Would that be a good thing or a bad thing?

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JWatts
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quote:
Originally posted by jasonr:
Not just to make a point. This catastrophe is going to have real consequences in terms of public policy. "Drill baby drill" is dead for the foreseeable future, maybe for good. One commentator on TV compared it to Three Mile Island, a comparatively minor incident, but one which (arguably) went a long way toward killing nuclear energy in the USA.

Accept that the only alternative to drilling inside of the US is buying large amounts of oil from overseas. I expect $100+ a barrel oil will, over the long run, overturn any proscriptions on drilling.

9/11 was a catastrophic event, far worse than this oil spill, but we still fly airplanes and go to work in skyscrapers.

Three Mile Island was only the tipping point for nuclear power, the underlying economics of nuclear couldn't compete with cheap coal and natural gas plants at the time. Nuclear is starting to have a resurgence, because the natural gas (and to some extent the coal) are no longer nearly as cheap.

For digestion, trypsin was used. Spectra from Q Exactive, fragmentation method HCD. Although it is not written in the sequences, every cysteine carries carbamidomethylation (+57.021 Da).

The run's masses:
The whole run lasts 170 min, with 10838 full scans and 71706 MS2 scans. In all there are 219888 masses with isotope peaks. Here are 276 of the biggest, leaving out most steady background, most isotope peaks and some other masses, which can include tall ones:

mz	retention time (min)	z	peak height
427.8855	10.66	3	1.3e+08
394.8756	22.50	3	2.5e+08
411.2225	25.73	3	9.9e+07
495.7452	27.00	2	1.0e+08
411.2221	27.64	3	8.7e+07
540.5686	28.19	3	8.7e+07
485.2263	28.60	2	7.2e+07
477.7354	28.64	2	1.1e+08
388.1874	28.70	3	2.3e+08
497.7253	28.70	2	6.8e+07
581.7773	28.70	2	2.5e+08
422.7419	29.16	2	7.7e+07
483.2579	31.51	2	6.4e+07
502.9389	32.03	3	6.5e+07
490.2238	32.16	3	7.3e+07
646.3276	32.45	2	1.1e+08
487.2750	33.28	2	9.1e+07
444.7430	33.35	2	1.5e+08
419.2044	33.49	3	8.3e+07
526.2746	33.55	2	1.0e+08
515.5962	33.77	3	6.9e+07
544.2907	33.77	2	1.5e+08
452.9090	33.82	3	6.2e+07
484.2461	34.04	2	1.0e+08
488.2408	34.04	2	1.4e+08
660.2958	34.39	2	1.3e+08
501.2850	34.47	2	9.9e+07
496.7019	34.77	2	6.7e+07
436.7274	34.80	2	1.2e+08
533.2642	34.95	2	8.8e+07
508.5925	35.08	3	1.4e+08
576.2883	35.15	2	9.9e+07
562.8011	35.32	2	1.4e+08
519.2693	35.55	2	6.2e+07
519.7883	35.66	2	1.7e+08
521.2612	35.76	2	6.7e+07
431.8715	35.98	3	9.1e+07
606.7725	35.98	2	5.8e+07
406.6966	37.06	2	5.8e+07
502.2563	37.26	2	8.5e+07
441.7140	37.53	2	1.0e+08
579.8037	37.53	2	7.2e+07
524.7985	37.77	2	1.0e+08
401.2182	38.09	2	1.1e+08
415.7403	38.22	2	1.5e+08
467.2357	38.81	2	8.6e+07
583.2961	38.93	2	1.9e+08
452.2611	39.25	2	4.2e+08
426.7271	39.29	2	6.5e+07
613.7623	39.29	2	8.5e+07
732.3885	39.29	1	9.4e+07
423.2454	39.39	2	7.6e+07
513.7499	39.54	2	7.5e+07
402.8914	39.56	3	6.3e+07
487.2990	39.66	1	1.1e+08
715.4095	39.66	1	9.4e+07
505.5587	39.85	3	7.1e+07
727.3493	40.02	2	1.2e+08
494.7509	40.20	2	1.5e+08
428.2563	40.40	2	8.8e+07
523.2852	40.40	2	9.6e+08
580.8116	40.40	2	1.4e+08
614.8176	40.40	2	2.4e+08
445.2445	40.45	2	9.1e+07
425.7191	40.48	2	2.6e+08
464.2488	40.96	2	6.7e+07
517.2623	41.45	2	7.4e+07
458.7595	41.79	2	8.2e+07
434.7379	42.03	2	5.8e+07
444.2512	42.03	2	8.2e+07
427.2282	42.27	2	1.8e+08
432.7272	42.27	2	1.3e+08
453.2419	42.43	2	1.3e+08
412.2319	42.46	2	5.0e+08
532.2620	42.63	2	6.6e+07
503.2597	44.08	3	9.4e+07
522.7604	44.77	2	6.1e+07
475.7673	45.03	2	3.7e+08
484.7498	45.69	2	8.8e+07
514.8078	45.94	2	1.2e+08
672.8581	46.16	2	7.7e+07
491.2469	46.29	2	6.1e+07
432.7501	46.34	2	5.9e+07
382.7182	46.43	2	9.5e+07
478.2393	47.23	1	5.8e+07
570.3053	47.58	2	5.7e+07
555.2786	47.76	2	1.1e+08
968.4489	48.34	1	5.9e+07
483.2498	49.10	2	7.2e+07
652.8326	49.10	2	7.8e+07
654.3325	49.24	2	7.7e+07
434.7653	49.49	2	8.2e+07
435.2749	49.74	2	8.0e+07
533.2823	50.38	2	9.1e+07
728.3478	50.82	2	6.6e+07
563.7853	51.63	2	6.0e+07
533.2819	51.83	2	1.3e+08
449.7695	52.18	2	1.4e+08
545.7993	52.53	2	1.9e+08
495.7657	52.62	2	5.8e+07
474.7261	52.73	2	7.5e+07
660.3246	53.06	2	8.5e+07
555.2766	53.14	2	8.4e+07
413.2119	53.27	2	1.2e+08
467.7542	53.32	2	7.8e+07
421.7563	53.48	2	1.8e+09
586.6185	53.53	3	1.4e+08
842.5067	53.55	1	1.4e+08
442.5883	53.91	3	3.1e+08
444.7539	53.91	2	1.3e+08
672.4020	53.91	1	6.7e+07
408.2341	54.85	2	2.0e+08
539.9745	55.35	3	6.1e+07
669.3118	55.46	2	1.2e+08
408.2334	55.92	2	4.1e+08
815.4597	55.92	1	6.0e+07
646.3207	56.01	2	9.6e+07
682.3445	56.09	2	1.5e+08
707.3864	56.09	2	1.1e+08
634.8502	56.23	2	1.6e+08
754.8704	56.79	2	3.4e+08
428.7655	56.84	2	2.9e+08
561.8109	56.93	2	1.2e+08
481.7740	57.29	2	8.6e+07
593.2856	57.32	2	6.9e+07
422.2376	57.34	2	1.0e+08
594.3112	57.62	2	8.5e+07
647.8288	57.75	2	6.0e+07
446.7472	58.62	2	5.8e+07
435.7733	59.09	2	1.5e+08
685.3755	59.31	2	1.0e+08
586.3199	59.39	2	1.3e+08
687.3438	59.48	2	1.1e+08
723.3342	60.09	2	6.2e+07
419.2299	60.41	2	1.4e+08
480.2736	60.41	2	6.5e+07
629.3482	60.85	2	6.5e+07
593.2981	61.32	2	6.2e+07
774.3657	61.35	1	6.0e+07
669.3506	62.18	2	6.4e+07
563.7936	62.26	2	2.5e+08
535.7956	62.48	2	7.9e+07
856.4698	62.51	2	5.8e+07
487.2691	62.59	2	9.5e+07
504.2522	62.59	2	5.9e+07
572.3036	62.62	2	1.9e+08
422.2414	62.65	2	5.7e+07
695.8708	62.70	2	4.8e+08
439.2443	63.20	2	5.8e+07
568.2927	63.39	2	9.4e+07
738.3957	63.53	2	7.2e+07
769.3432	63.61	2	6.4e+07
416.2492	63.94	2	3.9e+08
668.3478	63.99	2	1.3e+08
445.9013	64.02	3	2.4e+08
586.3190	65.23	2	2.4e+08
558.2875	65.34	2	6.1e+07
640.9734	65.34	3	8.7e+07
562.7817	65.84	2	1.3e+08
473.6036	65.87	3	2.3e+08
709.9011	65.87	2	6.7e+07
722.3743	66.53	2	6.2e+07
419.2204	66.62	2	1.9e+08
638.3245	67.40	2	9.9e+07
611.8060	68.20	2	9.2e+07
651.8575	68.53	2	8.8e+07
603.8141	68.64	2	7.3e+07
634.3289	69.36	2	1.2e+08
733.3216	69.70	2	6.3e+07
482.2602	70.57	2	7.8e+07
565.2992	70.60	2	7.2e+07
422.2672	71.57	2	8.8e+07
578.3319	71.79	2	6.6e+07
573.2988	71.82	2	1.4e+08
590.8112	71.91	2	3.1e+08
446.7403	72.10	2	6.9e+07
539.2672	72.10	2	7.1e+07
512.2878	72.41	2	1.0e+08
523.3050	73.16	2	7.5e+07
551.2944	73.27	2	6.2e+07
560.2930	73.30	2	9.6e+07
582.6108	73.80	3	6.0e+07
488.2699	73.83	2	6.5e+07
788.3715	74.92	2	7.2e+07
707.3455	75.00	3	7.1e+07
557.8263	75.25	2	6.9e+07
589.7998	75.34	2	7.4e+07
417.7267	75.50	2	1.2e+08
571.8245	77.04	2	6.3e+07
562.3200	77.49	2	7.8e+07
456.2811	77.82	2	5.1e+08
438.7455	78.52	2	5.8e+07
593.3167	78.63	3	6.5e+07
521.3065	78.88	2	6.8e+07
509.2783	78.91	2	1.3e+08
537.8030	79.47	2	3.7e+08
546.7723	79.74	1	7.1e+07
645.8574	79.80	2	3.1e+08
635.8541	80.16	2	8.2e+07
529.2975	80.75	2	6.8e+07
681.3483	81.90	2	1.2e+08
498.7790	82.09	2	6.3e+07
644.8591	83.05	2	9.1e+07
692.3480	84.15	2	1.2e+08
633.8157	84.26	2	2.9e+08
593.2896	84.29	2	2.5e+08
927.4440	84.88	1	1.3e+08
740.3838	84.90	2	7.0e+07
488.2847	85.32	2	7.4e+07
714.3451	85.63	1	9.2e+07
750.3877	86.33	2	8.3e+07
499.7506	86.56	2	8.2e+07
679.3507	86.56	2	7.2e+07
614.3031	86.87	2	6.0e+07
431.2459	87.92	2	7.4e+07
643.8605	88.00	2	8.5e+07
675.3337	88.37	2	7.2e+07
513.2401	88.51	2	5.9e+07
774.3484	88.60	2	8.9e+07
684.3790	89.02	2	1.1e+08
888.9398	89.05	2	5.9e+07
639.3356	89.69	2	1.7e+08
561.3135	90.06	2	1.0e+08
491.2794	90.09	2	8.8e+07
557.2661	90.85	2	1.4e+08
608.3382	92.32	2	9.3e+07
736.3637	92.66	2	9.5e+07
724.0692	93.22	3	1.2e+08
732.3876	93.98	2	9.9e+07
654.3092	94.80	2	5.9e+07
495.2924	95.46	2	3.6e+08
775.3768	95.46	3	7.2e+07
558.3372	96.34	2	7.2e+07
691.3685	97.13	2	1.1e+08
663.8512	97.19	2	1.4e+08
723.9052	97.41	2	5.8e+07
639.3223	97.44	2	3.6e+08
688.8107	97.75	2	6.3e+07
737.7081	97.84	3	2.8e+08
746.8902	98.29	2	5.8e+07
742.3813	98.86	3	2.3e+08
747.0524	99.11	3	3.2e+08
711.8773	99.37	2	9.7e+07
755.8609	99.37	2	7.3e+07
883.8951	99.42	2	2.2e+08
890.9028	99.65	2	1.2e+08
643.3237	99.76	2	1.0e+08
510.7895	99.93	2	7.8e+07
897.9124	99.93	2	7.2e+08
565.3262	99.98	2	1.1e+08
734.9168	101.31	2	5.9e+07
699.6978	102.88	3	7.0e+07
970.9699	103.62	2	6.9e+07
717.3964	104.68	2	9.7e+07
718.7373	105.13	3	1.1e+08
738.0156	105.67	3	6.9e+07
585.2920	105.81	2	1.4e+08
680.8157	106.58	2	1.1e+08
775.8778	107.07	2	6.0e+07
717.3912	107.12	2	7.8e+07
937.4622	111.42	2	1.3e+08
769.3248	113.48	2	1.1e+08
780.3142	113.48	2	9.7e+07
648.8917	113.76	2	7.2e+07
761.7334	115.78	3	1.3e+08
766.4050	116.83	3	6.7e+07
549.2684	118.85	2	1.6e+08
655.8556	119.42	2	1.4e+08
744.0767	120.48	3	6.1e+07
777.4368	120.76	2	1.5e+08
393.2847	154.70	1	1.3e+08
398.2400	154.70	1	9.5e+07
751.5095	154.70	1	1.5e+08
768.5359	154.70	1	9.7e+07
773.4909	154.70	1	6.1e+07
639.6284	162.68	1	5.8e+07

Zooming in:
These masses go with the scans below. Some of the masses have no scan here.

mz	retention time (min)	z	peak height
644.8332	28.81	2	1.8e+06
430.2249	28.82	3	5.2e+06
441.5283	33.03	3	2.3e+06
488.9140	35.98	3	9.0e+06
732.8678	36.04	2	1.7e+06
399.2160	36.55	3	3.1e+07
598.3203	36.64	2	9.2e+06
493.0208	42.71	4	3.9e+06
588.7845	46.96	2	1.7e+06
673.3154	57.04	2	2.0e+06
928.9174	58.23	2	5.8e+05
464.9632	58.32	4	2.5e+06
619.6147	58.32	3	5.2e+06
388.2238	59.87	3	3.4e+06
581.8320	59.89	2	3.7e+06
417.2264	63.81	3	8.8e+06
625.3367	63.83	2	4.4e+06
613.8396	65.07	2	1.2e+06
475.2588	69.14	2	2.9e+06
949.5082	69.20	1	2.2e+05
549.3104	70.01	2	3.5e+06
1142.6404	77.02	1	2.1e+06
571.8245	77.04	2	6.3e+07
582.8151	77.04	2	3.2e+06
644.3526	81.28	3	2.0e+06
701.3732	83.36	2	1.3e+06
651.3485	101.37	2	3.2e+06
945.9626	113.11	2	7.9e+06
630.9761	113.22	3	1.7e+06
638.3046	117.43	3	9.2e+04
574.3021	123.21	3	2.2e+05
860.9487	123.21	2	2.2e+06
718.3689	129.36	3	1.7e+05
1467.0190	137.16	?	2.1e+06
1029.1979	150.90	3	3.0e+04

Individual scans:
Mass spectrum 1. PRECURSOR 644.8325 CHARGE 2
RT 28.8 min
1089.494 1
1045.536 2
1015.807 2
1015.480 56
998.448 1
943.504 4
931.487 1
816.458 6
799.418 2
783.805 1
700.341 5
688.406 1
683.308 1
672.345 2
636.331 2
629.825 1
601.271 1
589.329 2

In January 1979, natural gas was $1.02 in January 2010 natural gas was $5.14. In addition, the volatility of natural gas has become much higher.

Source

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msquared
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JWatts

Did you adjust those prices for inflation? Becuase I have heard that due to new drilling techniques, natrual gas prices are the lowest they have been in years.

msquared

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flydye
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quote:
Originally posted by Aris Katsaris:
quote:
Still, I think in the long run this could be a huge turning point in the environmentalist movement.
There's not much point in winning an argument by having the destruction you warned about happen, if the whole point of your argument was in order to avert the destruction.

That'd be like e.g. having Israel aid Iranians to nuke their country, just in order to prove themselves right when they claimed Iran to be dangerous.

I can of course imagine sabotage from other oil-companies, or from other oil-producing nations as BP's losses are their comparative gain. Not much sense for it to have come from any sincere environmentalists though.

Because oil companies HAVE to be populated by amoral asshats, right?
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msquared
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I just looked at your chart. It doest not seem to be adjusted for inflation. Also if you pick another month, say Dec.2009, it is the lowest it has been in almost 8 years.